Argumentation Students take CTE Head On


The student view of the debate, held in the William Pitt Union.

Jake Heinauer, Editor-In-Chief

On Friday, November 7 students in Mr. Kane’s CHS Argumentation class headed down to the University of Pittsburgh to take part in a debate on whether children should be able to play contact football before High School because of the effects of Chronic Traumatic Encephalopathy (CTE).

Students spent a week of class time studying CTE, “a progressive degenerative disease of the brain found in athletes (and others) with a history of repetitive brain trauma, including symptomatic concussions as well as asymptomatic subconcussive hits to the head” as defined by the Boston University, to prepare for the debate. Students participated in the debate by watching, live tweeting, asking questions, and voting pre- and post-debate.

The affirmative (children should NOT play football before High School) was led by, former All Ivy Harvard defensive tackle, WWE wrestler, and co founder of the Sports Legacy Institute, Christopher Nowinski. Nowinski promoted a message along the lines of “football is great but it can wait”. His message was enough to sway Senior Eleni Rapp who went in believing that football shouldn’t be banned for kids, however the argumentation student remarked that “Chris Nowinski swayed me to the affirmative side, although both side had very intriguing and valid points.”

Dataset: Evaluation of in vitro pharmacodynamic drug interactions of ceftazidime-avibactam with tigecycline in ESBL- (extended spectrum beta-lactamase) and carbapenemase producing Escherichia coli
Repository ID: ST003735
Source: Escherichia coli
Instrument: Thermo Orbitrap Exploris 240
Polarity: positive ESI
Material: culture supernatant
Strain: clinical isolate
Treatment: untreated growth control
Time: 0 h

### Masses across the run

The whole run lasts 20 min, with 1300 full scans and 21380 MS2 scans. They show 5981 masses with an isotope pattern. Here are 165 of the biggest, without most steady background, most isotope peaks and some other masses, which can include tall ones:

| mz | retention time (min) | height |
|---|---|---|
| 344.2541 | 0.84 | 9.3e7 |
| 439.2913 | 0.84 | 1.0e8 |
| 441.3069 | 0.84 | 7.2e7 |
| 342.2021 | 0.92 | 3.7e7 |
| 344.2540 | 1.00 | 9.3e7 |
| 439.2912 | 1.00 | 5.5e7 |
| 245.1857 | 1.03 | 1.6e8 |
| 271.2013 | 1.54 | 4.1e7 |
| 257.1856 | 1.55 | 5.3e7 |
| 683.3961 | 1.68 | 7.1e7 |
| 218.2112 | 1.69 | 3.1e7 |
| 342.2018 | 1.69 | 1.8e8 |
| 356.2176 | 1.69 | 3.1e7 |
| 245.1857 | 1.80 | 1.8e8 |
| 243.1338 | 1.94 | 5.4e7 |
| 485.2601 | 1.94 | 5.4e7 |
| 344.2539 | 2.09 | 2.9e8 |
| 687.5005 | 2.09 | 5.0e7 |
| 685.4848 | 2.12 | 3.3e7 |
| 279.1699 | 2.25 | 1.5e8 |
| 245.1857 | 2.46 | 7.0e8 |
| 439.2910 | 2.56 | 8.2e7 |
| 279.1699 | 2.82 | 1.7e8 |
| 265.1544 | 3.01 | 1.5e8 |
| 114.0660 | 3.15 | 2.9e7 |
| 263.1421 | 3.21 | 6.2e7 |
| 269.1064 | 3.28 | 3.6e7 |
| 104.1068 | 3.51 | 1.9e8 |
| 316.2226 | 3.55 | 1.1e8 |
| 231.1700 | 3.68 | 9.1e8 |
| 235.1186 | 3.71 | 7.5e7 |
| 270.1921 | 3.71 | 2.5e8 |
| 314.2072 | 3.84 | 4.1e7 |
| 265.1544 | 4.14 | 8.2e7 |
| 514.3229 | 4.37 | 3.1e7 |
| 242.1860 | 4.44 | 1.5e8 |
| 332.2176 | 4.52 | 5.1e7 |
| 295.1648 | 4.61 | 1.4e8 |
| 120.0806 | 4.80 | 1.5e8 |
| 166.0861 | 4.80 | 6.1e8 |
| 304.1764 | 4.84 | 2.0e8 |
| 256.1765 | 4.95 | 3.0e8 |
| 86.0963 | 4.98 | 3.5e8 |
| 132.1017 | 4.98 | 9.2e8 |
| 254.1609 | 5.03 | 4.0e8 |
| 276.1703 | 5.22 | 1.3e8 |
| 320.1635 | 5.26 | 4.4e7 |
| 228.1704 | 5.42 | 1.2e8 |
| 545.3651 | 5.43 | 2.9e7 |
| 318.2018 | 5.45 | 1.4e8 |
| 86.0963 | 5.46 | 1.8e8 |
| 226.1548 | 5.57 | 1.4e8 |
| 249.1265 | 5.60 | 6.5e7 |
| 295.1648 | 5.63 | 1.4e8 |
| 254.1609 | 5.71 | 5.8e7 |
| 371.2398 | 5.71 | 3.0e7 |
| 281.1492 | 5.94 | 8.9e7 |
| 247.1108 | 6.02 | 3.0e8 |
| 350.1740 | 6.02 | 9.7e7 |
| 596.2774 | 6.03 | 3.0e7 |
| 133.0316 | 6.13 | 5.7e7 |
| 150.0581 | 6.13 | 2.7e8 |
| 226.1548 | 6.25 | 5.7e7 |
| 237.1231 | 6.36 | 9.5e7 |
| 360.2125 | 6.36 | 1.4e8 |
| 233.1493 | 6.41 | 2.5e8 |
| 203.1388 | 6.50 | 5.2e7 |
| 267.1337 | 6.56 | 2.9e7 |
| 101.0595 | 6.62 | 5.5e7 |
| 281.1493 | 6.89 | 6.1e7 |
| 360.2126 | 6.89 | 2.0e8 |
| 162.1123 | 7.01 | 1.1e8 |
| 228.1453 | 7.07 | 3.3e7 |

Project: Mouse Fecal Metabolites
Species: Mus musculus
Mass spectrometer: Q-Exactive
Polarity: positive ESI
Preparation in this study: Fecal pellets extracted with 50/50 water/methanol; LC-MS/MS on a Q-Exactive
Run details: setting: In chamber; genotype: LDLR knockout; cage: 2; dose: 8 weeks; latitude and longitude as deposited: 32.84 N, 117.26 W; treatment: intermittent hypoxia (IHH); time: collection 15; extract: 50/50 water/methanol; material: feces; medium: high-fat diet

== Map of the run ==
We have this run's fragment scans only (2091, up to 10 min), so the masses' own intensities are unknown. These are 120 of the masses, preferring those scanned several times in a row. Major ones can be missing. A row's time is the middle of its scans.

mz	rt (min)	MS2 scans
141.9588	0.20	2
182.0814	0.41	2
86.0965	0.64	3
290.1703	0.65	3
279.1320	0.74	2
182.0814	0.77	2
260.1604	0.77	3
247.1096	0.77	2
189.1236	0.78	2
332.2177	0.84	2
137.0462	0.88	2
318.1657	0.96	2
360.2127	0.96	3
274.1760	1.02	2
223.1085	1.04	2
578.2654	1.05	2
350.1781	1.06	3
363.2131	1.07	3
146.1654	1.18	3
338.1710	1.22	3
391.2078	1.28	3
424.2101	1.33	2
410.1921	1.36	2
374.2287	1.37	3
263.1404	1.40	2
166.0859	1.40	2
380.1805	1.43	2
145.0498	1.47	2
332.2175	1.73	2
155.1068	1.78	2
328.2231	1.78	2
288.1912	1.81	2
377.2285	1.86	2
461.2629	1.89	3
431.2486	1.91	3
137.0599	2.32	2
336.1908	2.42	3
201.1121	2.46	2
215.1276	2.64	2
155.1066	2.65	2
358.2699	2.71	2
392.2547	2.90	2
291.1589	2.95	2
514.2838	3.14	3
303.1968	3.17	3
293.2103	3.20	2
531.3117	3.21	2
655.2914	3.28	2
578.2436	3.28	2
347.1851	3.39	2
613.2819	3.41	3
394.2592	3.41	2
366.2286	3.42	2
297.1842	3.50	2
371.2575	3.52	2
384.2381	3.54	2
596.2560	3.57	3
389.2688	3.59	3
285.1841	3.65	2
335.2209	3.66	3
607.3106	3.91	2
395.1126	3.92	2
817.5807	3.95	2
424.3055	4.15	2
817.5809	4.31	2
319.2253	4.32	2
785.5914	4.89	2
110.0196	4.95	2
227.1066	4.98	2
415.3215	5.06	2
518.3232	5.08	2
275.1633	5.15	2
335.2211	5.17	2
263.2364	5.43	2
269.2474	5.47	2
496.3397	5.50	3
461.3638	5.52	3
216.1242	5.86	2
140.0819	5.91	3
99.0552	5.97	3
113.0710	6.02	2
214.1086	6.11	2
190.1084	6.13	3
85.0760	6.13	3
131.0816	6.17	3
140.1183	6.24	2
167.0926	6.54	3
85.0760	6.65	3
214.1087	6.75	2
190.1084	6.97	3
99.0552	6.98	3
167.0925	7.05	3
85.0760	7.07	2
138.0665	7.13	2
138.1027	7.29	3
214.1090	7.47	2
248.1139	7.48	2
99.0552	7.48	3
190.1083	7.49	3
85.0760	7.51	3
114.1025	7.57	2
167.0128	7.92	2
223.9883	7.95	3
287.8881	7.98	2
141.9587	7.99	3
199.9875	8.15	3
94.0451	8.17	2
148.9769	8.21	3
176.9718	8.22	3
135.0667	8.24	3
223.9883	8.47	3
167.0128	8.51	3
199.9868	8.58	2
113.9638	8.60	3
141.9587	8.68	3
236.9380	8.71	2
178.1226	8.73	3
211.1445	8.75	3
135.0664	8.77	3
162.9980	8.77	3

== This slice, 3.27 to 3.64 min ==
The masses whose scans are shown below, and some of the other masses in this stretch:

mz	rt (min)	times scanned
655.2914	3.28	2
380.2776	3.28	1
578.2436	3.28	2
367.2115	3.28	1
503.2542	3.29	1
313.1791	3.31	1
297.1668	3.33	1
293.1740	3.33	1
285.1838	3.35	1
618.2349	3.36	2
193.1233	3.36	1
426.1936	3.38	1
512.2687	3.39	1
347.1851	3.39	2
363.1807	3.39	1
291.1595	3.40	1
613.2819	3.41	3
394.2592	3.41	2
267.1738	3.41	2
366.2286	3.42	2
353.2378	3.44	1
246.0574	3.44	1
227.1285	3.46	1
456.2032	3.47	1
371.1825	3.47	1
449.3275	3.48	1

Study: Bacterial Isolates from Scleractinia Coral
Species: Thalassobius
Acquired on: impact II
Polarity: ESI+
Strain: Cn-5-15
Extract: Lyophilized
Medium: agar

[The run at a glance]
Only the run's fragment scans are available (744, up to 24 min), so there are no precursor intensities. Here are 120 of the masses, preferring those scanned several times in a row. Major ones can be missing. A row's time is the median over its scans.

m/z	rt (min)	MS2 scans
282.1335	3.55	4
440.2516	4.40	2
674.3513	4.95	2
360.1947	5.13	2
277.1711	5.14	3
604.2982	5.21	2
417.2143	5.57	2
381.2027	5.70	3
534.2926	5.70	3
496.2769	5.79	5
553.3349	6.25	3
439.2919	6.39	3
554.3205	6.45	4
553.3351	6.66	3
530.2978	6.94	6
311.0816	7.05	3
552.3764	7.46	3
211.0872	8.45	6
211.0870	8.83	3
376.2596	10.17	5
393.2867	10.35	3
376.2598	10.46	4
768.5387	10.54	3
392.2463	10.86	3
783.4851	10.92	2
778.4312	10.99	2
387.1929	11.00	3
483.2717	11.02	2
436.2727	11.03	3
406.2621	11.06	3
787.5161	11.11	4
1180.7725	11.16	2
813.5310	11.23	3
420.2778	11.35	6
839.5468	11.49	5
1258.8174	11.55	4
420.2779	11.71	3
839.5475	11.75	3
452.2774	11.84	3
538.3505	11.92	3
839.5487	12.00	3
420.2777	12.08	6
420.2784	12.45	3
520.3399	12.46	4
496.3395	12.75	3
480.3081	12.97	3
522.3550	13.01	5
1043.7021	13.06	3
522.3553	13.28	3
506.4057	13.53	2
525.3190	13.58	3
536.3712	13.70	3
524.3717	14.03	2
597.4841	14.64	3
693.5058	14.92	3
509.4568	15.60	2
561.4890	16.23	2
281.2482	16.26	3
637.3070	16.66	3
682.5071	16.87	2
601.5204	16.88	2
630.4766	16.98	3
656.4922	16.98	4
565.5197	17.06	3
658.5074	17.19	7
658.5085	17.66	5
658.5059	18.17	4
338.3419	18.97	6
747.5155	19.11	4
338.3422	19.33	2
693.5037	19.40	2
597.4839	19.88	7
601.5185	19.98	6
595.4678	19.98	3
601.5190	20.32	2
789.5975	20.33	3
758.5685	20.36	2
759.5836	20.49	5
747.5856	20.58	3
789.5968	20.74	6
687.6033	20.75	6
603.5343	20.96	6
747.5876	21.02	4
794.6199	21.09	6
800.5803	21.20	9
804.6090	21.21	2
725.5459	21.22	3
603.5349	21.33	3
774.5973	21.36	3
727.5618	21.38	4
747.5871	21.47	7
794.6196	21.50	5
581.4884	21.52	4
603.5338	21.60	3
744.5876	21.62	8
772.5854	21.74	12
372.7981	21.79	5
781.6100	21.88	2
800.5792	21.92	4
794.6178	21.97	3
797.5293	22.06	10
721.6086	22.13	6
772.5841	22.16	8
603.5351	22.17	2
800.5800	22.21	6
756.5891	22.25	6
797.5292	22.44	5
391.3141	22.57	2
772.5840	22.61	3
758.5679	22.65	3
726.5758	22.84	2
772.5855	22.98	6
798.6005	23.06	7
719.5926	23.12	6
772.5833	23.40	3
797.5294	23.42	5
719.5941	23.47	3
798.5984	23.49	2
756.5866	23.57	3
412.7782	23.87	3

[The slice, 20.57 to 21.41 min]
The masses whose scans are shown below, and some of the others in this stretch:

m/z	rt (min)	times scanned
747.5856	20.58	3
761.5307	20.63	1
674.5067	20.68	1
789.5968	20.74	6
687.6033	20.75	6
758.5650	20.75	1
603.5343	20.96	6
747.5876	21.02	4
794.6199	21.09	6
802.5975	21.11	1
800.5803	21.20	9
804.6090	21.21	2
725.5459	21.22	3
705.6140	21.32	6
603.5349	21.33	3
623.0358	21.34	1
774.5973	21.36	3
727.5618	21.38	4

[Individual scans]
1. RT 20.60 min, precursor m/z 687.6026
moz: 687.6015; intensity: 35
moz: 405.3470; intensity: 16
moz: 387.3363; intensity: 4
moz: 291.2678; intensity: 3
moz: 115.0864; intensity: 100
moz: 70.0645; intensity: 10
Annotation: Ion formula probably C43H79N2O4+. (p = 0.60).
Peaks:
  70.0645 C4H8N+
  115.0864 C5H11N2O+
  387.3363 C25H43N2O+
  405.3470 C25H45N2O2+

The opposition (children SHOULD play football) was led by Dr. Joseph Maroon. Maroon has been the Pittsburgh Steelers’ team neurosurgeon since 1981, he is also one of two developers of the imPACT test( the world standard to assess sports related concussions). The neurosurgeon dismissed Nowinski’s argument as contributing little but hysteria among parents, doctors, and athletes. Maroon advocated for continuing to make the game safer, as well as promoting the benefits of football. Junior Danny Porter said he stuck with Maroon because the doctor “convinced [him] that that the benefits of football [teamwork, leadership, commitment, and competition] clearly outweigh the risks of CTE.”